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Hunter Greene’s fastball breaking records for Cincinnati Reds

Andrew Buller-Russ
Hunter Greene
Gary A. Vasquez-USA TODAY Sports

There’s a reason why the Cincinnati Reds selected Hunter Greene second overall in 2017 straight out of high school. We’ll cut right to the chase, it’s his 102-mph fastball.

Tommy John surgery in 2018 delayed his development and the complications from the COVID-19 pandemic further slowed down the fireball thrower. But after 106 strong innings in the minor leagues in 2021, Greene was able to crack the big-league roster, starting the 2022 season with the Reds.

Making his MLB debut at the age of 22, Greene took on the defending World Series champions. Spinning five innings against the Atlanta Braves, the hard-tossing righty struck out seven batters in the first start of his professional career in the bigs, allowing three earned runs as he got the win.

He then followed up a solid performance by going up against the Los Angeles Dodgers, where he tossed 5.1 innings, allowing two runs and striking out six more opponents.

On the surface, sure it’s just another young buck making their highly anticipated debut, so what right? Not exactly. What the box scores can’t tell you is that Greene’s fastball is furiously filthy. And it’s not like he simply touched 100 or 101 on the radar gun a few times, he routinely stretched the speed limit, far past the norm.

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Hunter Greene’s pitch arsenal is disgusting (in a good way)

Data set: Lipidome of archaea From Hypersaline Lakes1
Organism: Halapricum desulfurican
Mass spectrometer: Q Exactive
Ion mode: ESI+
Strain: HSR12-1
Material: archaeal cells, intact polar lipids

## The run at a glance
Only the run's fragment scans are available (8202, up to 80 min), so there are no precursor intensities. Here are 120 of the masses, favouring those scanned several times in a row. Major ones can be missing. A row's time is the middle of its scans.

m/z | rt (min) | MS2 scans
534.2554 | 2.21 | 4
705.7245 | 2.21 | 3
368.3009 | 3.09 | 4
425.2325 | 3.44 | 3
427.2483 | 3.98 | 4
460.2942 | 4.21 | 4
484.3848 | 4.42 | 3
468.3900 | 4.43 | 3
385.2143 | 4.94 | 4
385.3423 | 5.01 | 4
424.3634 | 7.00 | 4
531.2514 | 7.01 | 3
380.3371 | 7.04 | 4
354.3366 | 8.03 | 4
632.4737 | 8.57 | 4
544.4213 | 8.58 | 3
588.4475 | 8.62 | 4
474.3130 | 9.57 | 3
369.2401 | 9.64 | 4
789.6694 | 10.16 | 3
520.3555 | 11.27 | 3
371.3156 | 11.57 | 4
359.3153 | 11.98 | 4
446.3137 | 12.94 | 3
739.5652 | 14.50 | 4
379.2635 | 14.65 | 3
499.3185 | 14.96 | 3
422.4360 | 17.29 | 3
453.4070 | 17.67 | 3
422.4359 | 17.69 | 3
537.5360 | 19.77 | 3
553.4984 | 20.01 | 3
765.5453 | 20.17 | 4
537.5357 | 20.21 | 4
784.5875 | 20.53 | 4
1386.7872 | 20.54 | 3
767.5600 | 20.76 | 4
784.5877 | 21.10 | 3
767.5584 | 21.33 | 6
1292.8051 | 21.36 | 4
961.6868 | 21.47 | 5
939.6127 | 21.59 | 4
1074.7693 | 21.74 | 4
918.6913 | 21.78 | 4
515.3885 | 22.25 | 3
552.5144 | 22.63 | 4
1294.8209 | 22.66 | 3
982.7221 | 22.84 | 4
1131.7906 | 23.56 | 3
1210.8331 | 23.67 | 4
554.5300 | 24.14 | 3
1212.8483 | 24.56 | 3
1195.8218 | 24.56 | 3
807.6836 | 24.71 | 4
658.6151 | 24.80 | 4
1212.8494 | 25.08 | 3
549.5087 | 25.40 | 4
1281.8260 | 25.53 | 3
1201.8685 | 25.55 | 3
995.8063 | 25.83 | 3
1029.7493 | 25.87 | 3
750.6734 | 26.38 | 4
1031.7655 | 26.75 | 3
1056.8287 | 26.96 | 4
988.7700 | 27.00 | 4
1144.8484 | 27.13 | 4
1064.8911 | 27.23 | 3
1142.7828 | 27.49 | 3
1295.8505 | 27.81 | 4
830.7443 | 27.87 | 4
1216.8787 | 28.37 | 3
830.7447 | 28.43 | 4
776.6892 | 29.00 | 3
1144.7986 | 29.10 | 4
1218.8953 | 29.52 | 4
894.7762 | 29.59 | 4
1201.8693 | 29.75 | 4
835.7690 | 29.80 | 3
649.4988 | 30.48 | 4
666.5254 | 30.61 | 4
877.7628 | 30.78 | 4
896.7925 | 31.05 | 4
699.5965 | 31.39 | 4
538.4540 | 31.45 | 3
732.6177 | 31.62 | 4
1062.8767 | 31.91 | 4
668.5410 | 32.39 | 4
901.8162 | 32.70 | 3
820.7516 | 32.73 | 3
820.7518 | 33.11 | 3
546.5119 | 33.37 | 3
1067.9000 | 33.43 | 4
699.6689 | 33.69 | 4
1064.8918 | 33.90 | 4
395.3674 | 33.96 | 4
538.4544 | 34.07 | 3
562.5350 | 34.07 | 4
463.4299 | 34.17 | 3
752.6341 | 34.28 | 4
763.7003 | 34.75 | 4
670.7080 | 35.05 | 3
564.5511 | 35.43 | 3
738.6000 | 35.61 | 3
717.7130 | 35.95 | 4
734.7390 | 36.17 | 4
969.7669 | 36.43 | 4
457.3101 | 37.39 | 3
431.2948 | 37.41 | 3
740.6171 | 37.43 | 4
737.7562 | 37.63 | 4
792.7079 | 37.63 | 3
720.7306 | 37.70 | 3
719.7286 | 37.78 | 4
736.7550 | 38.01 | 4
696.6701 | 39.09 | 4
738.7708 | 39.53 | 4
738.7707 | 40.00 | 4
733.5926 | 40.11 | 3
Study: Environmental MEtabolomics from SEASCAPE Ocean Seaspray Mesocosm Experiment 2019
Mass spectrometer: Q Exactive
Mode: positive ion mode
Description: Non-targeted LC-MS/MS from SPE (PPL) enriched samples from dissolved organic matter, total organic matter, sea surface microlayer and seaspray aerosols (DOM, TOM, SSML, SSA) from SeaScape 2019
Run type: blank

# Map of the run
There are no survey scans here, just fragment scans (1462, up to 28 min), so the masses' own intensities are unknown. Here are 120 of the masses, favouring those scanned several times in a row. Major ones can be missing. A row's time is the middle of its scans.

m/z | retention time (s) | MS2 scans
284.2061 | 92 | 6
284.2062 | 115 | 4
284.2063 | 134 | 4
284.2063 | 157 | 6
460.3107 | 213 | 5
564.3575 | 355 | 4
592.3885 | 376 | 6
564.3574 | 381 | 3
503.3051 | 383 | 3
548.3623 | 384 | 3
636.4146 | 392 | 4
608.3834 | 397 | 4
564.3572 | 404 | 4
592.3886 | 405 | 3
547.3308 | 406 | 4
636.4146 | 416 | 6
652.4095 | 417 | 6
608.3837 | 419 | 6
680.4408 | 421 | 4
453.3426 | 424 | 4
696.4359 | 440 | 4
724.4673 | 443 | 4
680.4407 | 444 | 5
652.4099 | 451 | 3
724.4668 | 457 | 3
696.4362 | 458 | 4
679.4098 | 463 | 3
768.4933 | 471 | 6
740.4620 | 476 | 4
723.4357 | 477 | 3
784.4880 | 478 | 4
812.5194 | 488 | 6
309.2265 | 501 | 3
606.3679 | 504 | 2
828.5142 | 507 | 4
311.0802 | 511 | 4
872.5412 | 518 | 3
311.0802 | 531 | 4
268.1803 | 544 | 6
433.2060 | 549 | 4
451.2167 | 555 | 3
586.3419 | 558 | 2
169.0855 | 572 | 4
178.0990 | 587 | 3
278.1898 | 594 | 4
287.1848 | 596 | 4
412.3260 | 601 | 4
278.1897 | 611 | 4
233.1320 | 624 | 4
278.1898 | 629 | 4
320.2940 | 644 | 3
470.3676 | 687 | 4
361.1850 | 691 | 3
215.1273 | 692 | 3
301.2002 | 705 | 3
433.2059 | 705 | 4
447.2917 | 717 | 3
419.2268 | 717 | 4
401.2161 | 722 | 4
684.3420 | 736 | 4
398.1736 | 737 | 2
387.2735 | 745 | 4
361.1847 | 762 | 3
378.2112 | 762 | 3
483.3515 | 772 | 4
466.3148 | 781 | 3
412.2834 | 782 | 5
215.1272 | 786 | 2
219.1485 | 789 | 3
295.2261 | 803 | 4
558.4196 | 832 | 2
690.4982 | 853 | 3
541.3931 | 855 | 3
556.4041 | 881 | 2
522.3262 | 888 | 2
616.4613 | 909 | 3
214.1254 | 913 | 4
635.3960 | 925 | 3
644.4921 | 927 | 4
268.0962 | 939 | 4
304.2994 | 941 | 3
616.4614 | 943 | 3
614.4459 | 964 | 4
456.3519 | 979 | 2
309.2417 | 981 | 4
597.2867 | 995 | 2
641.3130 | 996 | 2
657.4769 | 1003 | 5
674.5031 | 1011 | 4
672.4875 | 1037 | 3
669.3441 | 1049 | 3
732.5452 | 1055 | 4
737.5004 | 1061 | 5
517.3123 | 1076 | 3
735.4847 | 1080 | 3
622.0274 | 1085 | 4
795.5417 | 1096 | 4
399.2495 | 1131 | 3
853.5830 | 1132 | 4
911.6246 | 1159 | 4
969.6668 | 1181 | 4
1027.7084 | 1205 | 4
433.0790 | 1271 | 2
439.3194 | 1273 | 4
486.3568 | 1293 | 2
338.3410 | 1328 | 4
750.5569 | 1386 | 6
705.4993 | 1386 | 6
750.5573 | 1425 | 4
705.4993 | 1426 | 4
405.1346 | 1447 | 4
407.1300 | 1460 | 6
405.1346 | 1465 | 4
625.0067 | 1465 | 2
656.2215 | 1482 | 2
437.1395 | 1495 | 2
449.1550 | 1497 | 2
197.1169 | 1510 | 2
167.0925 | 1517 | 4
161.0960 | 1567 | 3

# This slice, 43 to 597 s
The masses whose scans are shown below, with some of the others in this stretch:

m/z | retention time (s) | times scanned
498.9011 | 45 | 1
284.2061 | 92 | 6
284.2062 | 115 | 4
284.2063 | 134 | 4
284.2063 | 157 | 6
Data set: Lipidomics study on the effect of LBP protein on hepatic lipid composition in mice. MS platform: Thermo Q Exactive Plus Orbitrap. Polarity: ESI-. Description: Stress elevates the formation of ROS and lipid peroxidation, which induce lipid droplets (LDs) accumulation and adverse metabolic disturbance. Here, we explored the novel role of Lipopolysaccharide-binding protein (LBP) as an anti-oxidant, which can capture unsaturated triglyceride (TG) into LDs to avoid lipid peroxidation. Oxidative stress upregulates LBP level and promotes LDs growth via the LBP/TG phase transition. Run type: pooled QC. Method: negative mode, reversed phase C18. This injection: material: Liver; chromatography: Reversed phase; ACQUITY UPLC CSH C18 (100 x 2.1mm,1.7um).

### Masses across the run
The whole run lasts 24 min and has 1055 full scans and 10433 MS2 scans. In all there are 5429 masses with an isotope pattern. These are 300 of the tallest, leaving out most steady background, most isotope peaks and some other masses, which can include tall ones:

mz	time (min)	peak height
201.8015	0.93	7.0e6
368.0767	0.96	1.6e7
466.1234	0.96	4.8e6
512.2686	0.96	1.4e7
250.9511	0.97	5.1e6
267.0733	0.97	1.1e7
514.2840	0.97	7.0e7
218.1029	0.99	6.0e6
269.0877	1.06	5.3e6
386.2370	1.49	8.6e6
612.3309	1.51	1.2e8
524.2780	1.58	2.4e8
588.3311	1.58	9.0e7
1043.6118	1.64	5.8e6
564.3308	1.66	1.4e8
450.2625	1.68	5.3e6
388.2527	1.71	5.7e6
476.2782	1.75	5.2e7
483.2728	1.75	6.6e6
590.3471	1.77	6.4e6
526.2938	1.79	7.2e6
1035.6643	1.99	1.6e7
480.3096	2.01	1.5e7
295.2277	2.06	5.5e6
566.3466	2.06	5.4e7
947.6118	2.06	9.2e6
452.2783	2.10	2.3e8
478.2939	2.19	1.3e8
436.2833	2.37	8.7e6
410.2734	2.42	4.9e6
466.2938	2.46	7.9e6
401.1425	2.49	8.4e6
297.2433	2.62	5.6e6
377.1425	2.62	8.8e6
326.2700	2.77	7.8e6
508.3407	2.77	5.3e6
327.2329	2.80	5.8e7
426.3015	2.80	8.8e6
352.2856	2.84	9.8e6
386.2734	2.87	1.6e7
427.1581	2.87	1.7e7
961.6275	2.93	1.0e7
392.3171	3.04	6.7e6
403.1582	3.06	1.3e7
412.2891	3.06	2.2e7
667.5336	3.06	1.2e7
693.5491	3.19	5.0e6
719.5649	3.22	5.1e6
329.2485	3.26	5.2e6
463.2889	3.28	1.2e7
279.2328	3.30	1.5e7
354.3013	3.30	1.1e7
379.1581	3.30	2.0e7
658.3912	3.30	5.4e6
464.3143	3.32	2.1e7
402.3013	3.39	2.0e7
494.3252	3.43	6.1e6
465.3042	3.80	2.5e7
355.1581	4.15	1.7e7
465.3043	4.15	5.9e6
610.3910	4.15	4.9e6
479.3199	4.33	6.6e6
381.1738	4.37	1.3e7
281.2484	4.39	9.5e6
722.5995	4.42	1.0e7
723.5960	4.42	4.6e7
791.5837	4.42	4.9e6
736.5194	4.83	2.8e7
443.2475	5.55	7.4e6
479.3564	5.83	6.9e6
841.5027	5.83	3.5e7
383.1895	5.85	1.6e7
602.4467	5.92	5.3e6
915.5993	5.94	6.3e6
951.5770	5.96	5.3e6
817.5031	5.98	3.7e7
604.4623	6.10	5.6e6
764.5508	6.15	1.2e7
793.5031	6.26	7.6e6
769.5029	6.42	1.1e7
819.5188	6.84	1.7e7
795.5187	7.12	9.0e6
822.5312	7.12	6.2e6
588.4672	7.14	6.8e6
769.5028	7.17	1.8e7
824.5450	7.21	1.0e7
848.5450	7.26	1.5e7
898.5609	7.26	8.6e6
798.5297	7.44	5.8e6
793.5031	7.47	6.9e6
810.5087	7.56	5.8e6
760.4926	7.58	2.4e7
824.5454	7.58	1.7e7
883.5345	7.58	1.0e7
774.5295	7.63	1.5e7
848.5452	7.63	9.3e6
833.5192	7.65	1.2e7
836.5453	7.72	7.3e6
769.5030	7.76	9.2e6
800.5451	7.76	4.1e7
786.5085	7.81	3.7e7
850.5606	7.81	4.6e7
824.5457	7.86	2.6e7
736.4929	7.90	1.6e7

So much so that Greene set the MLB record for having the most pitches over 100 mph in a single game, with 39 fireballs thrown. Keep in mind, Greene only threw a total of 80 pitches in that start, meaning 48% percent of his pitches thrown topped 100 mph. Sure, that’s a ton of fastballs, but if they can’t hit it, or even see it, why not.

It left both Freddie Freeman and Matt Olson confused, causing them to strike out, but these are just a few of the Major League hitters who will struggle to catch up to the raw velocity Greene is in control of.

Not only does his fastball present problems, but when combined with his slider, batters don’t stand a chance.

I can’t stop watching that. Imagine standing in the batter’s box staring down the barrel trying to determine whether this little white pill is going to blow past you at speeds excess of 100 mph or if you need to quickly react to some sudden late movement. It’s a tough situation for anyone, no wonder why he only needed 179 innings pitched in the minors to reach the pros.

Basically, keep your eye on Hunter Greene over the next few years. Chances are, you won’t need a reminder because he’ll be a constant staple running through highlight reels.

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